Luis Ojeda isn’t the type of person to complain and wait for help. He’s about doing.
So when he felt the city of San Bernardino, California, was taking too long to clean up an illegal dumping site outside his home, he decided to do it himself. Ojeda, who owns a small demolition company, used his own equipment to clear the debris. Then he drove around and removed other piles of garbage in the city. Soon, he was leading Sunday cleanups with about 20 to 60 people that now make up the volunteer service group We Are The Change.
Ojeda became known as the go-to guy around town. People in the city would go to him for guidance on issues like sidewalk vending. Although street vendors knew vending had recently become legal in California, they were still unaware how the law applied to them. The state law bans criminal penalties for sidewalk vending and encourages cities to establish permit programs for vendors. The way street vending activists see it, the new law can work as a shield from bad permit policies.
Ojeda read up on the new law and he thought of an idea. What if he organized street vendors to set up shop on a downtown sidewalk in San Bernardino during the weekends? He thought the event could not only bring some life to the area, but also highlight the need for the city to ease those vendor restrictions.
He did and it worked. Hundreds showed for what the local paper described as “grassroots taco nights.” About 20 vendors, mostly taqueros, participated in the weekend-long taco nights. Vendors, however, didn’t have permits, so the rogue events pressured the city to overhaul its sidewalk vending permitting program to stimulate and streamline registration. Now, SB Food Fest — dubbed the Inland Empire’s first weekly food festival — is possible. The first event was Saturday, July 13 at a parking lot near City Hall.
For Ojeda, the street food gatherings are a “great opportunity for the city to have revenue and for the residents to become entrepreneurs.” It’s an example of how residents are helping revitalize a city that recently emerged out of bankruptcy and that often gets a bad rap. At the event, Ojeda had volunteers join him on stage to recognize them for their service. “What I’m going to ask you guys, [is] to ask yourselves what can you do for our city? Don’t wait for the government … Let them follow us!” Ojeda chuckled as he addressed the audience from the stage.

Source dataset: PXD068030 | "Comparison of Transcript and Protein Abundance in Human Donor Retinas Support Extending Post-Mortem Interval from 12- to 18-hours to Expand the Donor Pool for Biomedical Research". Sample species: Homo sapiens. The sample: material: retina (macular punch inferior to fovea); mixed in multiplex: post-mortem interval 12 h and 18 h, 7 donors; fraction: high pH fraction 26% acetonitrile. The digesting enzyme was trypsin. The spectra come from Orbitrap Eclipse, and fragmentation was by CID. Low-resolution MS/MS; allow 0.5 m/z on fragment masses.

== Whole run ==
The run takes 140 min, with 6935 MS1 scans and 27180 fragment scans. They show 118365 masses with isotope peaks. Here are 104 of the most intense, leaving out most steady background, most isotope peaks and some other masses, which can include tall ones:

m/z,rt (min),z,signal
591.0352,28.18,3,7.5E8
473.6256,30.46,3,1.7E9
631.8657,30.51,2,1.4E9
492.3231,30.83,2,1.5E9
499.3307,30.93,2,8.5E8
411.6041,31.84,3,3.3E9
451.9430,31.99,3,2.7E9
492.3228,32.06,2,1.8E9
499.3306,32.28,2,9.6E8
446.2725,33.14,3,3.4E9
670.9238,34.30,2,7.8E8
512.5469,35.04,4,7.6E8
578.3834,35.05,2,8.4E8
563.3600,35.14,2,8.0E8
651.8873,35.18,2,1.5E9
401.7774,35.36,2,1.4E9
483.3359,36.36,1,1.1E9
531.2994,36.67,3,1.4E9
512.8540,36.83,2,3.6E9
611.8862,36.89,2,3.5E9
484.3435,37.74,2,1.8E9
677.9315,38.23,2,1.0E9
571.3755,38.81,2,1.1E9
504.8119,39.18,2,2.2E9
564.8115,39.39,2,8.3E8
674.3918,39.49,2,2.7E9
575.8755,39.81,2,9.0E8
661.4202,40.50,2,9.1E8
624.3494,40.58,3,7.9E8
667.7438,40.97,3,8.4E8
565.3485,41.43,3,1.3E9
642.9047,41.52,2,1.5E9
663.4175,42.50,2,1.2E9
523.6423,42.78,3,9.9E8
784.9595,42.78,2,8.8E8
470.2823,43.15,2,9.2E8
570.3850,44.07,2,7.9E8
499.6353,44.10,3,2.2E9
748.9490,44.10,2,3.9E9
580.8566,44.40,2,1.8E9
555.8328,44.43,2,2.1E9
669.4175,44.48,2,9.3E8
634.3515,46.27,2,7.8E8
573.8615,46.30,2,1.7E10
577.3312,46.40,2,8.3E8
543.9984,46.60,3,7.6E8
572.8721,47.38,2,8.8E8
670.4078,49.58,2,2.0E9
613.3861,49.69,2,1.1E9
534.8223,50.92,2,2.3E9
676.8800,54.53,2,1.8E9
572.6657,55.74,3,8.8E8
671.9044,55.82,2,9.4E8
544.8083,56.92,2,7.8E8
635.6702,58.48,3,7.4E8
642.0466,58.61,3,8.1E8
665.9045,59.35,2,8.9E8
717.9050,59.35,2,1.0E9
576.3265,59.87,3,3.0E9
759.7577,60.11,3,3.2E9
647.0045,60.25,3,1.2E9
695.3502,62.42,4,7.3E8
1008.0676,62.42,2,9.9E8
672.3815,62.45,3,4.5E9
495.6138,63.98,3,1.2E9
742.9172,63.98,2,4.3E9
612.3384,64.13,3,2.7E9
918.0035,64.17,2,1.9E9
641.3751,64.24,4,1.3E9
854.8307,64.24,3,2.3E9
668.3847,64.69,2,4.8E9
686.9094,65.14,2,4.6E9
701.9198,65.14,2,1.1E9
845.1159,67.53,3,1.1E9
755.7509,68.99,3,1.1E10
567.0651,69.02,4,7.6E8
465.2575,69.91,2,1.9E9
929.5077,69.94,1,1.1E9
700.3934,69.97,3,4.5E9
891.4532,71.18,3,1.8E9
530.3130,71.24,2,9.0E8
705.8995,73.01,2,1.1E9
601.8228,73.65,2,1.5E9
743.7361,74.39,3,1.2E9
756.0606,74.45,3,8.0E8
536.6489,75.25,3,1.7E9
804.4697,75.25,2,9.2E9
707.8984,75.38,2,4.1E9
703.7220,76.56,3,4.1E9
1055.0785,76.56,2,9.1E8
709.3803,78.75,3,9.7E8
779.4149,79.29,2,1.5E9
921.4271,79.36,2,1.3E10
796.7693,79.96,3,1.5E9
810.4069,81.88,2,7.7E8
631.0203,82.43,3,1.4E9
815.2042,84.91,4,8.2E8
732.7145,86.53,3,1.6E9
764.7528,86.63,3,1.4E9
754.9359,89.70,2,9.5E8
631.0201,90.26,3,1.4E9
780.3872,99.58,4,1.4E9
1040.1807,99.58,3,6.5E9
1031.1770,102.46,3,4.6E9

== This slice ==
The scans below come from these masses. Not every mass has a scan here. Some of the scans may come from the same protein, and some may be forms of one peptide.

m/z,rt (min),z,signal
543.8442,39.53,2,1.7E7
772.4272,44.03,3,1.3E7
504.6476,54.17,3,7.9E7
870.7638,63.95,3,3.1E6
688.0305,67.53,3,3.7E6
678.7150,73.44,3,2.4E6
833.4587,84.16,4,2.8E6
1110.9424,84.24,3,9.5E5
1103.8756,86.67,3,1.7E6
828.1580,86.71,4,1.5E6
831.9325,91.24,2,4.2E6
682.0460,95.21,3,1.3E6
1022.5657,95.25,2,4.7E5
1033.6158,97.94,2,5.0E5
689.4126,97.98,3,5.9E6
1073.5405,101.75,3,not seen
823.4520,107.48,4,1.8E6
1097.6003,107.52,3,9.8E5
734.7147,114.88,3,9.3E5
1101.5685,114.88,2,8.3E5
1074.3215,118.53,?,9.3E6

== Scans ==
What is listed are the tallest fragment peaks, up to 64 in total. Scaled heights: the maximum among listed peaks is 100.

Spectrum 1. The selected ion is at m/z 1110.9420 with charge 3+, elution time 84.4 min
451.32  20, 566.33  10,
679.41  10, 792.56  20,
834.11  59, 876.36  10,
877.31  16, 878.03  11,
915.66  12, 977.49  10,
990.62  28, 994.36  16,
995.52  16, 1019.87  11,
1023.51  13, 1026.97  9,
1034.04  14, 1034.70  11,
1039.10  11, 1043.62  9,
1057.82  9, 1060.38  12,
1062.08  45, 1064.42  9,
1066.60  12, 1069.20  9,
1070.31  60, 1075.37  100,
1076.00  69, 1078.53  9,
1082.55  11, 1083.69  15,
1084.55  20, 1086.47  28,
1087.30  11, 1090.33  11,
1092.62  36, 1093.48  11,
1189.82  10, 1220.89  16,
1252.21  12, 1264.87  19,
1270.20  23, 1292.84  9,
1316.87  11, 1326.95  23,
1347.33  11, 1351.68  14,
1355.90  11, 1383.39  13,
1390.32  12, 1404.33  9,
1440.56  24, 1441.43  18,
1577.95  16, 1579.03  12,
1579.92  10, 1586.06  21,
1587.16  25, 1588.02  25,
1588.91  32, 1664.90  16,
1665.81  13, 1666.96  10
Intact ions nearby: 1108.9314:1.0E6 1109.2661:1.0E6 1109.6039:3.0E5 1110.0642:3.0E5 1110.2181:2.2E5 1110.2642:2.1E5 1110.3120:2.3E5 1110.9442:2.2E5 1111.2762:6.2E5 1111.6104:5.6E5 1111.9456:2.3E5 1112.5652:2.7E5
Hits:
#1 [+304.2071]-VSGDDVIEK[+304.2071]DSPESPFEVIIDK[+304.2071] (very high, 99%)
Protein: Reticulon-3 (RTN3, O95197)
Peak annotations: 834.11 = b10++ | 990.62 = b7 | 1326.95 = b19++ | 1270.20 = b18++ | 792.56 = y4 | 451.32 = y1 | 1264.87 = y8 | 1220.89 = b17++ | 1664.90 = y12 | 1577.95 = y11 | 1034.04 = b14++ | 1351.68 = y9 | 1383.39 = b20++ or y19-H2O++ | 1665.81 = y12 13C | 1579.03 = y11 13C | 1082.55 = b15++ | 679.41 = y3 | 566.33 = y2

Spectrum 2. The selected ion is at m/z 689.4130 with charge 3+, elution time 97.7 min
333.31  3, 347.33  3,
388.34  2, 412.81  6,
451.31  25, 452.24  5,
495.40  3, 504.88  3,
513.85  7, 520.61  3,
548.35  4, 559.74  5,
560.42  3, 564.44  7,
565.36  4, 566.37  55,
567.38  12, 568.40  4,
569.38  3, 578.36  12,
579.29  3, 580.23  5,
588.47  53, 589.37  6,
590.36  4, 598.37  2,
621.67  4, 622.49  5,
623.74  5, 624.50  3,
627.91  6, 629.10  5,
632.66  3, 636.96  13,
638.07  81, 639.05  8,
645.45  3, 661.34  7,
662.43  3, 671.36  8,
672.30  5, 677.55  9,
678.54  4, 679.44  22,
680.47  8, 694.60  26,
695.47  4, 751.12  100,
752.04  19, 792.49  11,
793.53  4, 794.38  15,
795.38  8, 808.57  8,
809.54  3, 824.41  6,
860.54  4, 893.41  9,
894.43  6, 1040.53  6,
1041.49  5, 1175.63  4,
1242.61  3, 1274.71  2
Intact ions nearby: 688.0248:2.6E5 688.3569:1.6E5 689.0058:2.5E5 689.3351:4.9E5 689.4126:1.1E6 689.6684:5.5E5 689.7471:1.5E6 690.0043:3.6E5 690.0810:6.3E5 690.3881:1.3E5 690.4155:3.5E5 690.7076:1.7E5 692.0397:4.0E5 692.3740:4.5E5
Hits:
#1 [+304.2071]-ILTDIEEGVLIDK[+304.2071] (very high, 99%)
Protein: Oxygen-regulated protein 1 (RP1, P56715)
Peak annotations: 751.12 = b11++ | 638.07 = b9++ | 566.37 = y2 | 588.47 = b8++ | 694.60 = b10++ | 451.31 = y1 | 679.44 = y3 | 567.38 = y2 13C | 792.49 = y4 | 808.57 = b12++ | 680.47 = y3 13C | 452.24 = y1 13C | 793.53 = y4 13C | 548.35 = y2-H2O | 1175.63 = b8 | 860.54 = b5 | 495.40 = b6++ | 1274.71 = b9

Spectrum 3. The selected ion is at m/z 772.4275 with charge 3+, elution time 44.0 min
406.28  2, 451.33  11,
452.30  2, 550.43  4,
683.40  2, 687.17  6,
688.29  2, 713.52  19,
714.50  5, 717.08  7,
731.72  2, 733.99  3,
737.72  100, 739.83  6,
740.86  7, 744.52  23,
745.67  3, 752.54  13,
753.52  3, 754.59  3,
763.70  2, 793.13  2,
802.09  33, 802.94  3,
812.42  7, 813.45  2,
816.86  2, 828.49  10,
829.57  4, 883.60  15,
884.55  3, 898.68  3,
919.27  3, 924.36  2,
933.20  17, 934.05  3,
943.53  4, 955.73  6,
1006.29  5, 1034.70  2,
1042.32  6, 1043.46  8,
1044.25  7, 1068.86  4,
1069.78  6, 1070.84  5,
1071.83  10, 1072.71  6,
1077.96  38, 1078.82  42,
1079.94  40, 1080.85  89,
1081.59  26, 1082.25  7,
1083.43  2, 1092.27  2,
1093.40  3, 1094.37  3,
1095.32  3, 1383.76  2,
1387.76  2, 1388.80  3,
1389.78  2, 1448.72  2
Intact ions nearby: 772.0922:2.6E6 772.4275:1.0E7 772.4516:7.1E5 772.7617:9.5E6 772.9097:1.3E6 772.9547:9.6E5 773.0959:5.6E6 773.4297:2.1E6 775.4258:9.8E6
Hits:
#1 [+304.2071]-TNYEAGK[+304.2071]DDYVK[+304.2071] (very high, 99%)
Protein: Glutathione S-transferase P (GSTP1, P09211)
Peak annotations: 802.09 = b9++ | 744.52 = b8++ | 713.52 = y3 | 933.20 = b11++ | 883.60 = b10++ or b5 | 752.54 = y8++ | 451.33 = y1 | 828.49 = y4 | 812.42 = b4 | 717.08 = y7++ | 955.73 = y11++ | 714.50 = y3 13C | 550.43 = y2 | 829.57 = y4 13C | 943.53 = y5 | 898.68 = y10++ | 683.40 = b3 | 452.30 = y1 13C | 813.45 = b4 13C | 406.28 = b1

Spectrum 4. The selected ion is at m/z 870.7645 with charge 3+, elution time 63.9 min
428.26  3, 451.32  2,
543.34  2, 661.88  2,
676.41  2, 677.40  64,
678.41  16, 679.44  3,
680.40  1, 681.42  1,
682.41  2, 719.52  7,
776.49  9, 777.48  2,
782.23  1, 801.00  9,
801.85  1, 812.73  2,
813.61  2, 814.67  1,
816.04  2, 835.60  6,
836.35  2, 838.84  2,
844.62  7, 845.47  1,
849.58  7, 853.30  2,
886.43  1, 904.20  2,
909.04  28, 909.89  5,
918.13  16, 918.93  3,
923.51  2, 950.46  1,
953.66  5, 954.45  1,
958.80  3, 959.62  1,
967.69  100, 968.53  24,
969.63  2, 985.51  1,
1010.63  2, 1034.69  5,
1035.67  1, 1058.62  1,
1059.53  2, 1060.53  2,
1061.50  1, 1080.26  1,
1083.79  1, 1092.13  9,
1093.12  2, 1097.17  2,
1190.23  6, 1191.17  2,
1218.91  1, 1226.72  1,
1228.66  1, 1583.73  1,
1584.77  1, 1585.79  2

The way Ojeda sees it, the perception of the city has been so negative that longtime residents are “ashamed they’re from San Bernardino.”
Luis Ojeda takes a selfie with “We Are The Change” volunteers. (Courtesy We Are The Change)
“When you lose pride in your community, you lose everything,” Ojeda says. “I want to bring the pride back.”
Miriam Nieto, with San Bernardino Generation Now, uses the term “localism” to describe this sense of pride.
Localism, as noted in this USC Annenberg report, is the argument that “communities must take it upon themselves to solve problems, focusing on their unique local assets to collaborate and reach consensus on what needs to be done.”
The USC report documented a recent convening that included local government officials, newspaper publishers, librarians and nonprofit and business representatives. Alex Beltran, with San Bernardino Generation Now, was in attendance. The gathering was an effort to talk initiatives that have worked in cities like Compton, Fresno and San Bernardino.
Beltran spoke of the artists that Generation Now organized to paint murals at a local park that many residents avoided. The group also also helped clean an abandoned water department building that, with the help of local leaders, they turned into a community center that has hosted affordable theater shows.